Document Type

Peer-Reviewed Article

Publication Date



Physical Therapy


Background and Purpose. The purpose of this study was to assess the association between innominate torsion (asymmetric anteroposterior positioning of the pelvic innominates) and the Gillet, standing forward flexion, sitting forward flexion, and supine-to-sit tests. Subjects. A sample of 21- to 50-year-old patients with low back pain (n=150) and a comparison group of patients with upper-extremity impairments (n=138) were recruited from outpatient physical therapy facilities. Methods. The association of single and combined test results with innominate torsion (calculated from pelvic landmark data) and with presence or absence of low back pain were estimated via odds ratios, sensitivities, specificities, and predictive values. Results. Individual test sensitivities were low (8%-44%), as were negative predictive values (28%-38%), for identifying the presence of innominate torsion. Combining tests and controlling for sex, age group, leg-length difference, or iliac crest level did not improve performance characteristics. The associations of test results with low back pain were weak, with the exception of the Gillet test (odds ratio=4.57). Conclusion and Discussion. The data do not support the value of these tests in identifying innominate torsion, although the use of these tests for identifying other phenomena (eg, sacroiliac joint hypomobility) cannot be ruled out. Further exploration of the association of Gillet test results with low back pain is warranted.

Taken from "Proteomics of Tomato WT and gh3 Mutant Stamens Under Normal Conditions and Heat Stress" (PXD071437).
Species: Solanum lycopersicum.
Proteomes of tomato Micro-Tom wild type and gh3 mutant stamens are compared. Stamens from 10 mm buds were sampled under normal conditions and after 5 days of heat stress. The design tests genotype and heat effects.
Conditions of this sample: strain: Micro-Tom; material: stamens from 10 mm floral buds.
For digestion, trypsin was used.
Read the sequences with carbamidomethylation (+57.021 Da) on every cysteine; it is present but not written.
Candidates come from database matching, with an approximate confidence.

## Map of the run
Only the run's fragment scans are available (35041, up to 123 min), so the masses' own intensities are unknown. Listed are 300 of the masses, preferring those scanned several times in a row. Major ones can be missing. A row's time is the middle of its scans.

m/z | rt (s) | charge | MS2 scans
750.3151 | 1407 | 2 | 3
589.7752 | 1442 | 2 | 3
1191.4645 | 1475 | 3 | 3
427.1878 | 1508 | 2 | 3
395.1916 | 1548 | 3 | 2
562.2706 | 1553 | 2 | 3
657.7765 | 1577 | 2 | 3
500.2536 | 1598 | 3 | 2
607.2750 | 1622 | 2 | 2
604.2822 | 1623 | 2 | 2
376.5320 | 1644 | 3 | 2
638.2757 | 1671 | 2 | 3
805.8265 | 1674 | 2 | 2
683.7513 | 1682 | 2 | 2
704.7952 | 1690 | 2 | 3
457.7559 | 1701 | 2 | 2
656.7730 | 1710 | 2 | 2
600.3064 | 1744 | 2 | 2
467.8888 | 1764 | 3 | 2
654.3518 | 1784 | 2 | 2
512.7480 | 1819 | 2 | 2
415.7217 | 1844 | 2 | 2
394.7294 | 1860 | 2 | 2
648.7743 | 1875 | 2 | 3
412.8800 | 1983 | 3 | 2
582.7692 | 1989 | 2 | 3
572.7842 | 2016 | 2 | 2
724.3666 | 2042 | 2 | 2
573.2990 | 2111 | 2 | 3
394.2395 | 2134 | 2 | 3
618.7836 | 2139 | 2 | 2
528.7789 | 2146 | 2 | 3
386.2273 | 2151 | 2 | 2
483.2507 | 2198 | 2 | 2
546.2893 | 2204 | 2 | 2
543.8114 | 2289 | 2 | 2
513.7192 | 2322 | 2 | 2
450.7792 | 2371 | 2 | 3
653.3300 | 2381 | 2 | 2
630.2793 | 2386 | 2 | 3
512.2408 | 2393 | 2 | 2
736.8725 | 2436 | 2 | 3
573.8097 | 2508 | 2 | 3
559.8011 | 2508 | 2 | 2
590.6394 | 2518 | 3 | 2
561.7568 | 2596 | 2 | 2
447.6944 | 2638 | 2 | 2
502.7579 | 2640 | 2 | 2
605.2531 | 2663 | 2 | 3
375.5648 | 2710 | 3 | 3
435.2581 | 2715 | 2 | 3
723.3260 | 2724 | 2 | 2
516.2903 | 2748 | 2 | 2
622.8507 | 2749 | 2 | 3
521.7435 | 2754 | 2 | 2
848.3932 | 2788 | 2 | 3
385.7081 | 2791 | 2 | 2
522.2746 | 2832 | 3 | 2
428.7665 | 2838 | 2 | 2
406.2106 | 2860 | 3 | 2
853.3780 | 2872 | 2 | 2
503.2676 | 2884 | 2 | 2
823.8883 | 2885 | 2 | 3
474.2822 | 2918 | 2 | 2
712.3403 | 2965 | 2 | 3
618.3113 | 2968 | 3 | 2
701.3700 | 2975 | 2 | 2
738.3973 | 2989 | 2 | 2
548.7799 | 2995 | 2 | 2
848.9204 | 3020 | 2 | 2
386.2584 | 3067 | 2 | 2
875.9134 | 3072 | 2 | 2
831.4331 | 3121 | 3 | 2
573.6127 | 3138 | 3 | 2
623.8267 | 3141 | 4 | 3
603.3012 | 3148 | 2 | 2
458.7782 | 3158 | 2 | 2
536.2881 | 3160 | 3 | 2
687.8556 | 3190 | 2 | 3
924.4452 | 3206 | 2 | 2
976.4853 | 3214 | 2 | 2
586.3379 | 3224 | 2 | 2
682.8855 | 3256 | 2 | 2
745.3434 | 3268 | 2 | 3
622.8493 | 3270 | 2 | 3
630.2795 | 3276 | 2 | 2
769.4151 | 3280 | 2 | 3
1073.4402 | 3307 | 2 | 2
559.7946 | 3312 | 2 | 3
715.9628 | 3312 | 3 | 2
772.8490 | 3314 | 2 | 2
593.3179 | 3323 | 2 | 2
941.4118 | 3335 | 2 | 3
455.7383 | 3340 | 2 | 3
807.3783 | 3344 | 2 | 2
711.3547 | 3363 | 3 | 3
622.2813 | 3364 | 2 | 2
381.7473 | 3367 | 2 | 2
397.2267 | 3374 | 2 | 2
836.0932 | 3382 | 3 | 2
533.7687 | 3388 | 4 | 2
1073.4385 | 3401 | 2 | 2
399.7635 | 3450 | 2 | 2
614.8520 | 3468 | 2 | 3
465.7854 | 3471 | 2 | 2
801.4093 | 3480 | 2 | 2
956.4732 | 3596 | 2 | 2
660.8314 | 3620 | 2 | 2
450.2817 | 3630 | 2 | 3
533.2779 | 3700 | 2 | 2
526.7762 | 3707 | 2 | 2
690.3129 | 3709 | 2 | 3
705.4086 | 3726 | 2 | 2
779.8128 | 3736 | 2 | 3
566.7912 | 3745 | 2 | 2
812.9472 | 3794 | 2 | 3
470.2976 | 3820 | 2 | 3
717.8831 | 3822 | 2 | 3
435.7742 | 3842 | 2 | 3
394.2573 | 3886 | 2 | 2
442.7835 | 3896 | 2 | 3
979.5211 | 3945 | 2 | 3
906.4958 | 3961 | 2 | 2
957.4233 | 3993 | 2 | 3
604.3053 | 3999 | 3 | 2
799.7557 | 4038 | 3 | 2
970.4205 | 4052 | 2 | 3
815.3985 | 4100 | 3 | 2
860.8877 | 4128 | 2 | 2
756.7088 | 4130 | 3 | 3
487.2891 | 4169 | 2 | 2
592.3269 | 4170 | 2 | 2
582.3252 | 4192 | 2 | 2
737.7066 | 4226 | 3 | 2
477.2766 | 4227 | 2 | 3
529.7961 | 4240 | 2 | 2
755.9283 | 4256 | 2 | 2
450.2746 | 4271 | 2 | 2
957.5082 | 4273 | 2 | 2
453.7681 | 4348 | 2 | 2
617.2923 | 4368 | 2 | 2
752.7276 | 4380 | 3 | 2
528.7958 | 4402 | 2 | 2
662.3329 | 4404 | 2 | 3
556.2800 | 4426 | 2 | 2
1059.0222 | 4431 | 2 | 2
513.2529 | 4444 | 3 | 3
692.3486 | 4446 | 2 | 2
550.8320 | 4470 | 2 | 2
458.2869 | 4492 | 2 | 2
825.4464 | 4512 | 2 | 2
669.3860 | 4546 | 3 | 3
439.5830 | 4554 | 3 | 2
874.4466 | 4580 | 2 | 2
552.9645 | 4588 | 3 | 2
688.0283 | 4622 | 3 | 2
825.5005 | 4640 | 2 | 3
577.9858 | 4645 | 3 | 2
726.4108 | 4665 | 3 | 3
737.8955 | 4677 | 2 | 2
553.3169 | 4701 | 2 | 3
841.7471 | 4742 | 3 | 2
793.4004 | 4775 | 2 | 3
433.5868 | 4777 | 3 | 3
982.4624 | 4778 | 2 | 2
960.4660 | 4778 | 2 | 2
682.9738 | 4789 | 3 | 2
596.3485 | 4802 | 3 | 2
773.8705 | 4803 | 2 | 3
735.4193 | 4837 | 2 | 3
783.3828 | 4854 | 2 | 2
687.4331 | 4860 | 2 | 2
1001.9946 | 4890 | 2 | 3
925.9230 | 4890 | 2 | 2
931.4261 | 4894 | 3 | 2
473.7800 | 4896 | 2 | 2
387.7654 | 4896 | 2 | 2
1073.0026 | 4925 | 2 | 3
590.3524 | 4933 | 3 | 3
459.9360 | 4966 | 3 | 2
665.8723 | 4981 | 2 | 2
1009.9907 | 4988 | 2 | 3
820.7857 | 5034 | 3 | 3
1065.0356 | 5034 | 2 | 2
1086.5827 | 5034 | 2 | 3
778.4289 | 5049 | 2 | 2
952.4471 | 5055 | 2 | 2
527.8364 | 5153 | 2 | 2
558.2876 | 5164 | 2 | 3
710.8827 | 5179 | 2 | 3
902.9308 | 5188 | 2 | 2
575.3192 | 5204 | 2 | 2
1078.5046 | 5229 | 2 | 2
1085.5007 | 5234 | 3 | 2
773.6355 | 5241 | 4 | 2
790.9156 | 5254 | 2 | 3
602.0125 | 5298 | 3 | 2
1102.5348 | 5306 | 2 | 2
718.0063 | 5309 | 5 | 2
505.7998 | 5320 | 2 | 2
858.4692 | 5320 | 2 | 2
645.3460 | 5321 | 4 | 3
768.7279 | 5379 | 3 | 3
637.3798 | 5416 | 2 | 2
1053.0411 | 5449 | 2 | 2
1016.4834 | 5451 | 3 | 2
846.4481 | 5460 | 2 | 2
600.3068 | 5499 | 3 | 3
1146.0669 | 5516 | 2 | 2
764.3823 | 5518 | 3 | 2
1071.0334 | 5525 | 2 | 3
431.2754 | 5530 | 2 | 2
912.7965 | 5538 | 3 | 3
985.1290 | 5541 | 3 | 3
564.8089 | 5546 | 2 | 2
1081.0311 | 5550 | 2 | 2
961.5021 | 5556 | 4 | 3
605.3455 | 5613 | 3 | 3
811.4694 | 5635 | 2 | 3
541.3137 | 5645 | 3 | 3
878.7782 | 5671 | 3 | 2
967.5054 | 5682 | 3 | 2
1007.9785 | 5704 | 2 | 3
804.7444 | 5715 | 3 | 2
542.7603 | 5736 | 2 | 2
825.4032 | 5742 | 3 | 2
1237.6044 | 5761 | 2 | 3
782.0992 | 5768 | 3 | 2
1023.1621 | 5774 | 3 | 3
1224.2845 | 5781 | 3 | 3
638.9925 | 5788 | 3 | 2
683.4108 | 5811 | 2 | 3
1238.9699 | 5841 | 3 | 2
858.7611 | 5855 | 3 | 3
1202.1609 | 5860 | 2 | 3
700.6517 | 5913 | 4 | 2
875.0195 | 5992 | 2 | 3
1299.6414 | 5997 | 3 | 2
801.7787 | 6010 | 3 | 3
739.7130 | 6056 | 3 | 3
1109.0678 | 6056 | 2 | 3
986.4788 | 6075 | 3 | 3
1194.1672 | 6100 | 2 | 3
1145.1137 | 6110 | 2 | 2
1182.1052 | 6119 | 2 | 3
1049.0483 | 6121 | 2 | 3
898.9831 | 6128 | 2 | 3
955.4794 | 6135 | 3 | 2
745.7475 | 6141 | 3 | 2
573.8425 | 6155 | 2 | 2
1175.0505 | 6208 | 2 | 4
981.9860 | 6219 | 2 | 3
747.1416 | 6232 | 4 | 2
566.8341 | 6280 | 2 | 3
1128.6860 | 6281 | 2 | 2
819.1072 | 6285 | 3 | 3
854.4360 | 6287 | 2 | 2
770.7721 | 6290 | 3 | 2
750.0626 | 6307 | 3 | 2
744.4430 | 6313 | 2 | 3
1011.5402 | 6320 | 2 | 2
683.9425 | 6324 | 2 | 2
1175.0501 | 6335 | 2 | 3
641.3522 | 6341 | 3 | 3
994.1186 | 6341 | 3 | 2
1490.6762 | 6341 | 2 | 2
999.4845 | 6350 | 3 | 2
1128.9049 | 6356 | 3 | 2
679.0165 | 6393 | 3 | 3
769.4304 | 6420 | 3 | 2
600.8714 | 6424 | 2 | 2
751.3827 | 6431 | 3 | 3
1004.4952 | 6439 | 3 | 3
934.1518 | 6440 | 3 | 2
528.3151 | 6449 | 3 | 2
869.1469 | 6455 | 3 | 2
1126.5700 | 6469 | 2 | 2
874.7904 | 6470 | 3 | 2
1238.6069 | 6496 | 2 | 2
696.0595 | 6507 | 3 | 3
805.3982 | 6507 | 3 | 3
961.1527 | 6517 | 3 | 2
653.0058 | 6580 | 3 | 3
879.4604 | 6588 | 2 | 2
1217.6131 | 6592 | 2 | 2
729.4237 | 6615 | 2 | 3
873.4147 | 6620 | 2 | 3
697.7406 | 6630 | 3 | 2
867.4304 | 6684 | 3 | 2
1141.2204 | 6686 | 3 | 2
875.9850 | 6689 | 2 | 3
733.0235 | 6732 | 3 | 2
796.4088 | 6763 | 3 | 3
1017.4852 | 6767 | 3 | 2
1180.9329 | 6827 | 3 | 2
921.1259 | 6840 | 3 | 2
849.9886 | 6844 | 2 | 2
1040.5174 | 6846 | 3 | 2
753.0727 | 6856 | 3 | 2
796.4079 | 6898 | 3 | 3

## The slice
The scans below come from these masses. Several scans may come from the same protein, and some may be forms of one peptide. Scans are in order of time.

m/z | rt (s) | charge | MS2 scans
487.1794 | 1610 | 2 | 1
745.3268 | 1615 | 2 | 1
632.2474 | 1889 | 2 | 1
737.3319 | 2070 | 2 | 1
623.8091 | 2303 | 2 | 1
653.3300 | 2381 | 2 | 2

Published: Levangie, Pamela. "Four Clinical Tests of Sacroiliac Joint Dysfunction: The Association of Test Results With Innominate Torsion Among Patients With and Without Low Back Pain." Physical Therapy 79.11 (1999): 1043-1057.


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